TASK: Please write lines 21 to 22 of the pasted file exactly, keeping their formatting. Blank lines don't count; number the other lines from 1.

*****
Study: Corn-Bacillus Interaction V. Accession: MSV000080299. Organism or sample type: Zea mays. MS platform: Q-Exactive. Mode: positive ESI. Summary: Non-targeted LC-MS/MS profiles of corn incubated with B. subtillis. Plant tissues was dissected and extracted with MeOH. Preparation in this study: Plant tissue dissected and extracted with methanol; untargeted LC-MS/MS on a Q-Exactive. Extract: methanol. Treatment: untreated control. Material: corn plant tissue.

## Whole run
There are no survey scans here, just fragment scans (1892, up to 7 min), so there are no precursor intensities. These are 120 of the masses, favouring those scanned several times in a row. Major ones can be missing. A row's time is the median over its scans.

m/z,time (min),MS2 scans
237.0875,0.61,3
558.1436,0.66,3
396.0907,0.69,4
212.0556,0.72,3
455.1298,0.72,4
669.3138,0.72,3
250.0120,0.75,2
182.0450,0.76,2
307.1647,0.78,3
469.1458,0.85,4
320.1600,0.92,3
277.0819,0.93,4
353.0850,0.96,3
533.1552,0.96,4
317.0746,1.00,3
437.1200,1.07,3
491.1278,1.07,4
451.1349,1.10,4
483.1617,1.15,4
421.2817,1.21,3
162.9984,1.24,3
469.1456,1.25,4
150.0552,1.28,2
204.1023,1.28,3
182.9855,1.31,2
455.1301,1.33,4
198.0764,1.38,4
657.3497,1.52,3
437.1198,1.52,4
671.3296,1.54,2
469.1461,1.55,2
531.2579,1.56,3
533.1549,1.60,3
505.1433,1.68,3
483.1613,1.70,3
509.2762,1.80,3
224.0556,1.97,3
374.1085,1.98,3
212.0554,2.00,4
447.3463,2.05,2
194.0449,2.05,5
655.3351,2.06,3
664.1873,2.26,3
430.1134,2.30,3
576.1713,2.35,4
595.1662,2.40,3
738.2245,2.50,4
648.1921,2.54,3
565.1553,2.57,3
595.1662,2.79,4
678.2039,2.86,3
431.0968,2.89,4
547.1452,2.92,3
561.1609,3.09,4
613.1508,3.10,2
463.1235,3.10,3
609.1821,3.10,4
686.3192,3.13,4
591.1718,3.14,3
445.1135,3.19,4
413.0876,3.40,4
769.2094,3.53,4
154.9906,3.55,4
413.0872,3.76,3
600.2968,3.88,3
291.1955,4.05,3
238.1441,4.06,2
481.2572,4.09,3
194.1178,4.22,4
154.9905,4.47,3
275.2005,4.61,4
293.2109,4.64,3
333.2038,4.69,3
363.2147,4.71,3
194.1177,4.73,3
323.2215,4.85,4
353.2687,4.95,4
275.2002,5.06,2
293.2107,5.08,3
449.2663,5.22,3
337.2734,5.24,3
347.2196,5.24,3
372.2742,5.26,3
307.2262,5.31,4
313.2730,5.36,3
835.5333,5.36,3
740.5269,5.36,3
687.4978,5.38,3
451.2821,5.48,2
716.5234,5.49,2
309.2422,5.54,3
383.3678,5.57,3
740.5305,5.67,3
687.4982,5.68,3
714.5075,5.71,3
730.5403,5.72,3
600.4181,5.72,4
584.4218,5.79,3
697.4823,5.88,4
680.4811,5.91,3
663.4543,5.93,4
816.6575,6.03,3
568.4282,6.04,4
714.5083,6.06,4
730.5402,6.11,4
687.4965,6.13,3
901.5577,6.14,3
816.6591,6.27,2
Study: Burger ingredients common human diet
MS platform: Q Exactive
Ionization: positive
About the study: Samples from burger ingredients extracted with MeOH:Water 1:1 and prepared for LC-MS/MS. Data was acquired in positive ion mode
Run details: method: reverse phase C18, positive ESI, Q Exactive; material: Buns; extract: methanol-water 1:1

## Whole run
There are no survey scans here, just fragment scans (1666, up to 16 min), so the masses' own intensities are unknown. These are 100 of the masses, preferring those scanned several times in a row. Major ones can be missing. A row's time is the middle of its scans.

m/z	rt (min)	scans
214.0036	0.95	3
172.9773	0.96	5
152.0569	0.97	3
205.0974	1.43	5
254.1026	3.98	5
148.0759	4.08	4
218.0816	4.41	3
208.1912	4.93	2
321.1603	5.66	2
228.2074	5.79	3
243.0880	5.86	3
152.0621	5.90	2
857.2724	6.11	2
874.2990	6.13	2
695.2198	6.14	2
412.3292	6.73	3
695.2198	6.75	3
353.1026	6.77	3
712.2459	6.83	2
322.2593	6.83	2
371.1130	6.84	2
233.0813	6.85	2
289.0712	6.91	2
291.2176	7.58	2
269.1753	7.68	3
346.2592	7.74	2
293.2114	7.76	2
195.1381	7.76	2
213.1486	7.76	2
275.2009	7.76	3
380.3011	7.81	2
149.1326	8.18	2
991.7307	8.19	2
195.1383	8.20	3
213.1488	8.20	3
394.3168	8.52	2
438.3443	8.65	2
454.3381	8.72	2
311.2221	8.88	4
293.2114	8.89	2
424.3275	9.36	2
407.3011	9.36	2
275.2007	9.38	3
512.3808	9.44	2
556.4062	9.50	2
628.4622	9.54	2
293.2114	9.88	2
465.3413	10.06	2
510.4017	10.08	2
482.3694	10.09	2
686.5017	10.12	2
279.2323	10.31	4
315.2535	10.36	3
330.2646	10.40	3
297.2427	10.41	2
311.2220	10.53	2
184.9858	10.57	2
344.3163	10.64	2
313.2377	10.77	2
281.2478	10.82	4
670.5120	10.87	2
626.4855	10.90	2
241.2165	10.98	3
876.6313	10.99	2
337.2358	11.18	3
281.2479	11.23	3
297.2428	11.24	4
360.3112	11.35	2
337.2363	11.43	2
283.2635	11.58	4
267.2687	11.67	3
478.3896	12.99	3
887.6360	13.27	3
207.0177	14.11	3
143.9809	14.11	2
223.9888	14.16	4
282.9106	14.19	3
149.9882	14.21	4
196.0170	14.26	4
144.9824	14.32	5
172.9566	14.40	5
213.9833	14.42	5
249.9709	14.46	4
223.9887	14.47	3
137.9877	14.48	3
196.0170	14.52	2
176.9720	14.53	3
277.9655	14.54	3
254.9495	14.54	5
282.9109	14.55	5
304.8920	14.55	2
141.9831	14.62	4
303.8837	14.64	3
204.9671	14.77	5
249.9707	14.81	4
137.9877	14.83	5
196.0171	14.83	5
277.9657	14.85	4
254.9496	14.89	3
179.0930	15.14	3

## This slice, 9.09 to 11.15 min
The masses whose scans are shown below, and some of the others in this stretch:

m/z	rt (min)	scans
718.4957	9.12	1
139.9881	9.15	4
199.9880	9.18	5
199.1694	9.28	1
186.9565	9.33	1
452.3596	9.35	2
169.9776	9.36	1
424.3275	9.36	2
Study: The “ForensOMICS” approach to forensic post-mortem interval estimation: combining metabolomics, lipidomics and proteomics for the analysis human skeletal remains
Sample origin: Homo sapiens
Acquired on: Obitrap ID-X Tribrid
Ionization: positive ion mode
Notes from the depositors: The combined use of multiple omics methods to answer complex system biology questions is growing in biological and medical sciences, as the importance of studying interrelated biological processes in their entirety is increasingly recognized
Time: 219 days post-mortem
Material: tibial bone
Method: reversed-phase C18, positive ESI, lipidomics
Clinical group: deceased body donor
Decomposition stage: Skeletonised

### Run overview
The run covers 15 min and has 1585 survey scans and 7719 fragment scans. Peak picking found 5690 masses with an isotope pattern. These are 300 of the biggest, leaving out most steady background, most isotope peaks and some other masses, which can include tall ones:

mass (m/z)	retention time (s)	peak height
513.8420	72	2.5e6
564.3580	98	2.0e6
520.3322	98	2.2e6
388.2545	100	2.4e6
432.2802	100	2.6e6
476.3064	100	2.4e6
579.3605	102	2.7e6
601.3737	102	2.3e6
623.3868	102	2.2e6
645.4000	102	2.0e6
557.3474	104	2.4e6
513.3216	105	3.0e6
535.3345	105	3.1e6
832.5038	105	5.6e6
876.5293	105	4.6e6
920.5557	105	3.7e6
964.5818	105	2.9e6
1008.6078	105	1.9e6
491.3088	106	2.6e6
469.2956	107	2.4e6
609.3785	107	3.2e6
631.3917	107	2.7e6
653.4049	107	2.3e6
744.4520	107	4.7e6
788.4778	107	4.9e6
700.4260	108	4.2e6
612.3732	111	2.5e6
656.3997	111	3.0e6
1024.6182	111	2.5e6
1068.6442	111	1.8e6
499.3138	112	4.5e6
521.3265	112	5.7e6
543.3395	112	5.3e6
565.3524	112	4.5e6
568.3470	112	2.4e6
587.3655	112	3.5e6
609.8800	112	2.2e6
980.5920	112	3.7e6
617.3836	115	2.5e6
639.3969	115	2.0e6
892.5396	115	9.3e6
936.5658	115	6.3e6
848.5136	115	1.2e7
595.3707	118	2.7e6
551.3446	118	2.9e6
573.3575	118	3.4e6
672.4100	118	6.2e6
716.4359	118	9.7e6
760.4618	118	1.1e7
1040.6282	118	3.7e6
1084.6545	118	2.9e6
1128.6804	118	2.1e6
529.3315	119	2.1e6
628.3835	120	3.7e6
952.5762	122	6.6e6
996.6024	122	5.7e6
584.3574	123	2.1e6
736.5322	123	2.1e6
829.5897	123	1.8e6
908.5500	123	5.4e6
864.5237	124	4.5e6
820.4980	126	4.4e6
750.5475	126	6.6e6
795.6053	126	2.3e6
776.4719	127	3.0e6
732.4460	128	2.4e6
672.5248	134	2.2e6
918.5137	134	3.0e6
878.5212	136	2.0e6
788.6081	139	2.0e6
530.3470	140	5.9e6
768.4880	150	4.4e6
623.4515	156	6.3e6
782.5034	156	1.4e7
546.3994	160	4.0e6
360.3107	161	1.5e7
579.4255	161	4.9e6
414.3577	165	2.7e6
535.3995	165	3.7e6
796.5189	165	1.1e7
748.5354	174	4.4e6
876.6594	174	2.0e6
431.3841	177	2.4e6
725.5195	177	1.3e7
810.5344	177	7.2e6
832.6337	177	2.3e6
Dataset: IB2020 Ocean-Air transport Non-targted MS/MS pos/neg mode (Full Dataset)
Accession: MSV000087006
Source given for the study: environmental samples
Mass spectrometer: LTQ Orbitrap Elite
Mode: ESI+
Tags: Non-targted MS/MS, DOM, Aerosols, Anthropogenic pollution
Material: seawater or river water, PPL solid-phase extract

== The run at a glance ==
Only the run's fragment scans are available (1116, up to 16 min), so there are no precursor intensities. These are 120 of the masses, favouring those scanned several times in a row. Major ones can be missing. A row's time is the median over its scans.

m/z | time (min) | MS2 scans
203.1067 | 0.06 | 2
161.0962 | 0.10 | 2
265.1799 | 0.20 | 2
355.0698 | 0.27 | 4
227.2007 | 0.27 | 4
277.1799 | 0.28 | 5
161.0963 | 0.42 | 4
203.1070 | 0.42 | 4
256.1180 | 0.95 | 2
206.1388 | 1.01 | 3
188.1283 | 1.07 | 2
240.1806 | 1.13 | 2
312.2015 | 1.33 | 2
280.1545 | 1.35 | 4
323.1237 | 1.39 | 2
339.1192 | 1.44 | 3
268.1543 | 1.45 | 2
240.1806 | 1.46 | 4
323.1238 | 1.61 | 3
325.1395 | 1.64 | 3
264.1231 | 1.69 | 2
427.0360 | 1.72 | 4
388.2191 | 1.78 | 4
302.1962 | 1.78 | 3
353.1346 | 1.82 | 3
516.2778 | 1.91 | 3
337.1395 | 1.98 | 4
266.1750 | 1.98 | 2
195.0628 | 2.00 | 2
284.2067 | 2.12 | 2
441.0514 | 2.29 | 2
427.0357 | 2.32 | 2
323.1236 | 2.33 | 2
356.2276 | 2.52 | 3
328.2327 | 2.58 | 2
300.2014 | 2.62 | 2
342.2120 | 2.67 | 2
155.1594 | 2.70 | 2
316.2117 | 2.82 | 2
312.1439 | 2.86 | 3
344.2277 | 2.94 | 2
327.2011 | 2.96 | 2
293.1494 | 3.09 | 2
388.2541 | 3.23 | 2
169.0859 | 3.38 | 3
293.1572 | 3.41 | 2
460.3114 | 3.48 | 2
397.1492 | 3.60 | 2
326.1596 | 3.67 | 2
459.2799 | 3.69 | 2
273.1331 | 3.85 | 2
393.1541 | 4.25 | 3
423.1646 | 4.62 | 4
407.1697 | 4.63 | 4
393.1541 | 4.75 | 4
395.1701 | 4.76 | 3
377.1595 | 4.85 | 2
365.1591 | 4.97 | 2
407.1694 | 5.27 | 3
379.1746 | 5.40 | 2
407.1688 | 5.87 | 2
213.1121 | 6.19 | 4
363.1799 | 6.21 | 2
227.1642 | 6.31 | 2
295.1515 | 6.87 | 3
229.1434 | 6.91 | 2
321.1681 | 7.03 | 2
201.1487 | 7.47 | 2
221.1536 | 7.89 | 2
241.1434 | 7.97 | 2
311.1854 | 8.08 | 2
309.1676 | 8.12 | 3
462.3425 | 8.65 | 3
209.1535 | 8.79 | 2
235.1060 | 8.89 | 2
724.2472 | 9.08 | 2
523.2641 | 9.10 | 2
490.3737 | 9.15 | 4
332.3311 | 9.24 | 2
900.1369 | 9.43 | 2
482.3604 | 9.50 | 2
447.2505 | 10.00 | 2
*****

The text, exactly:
491.1278,1.07,4
451.1349,1.10,4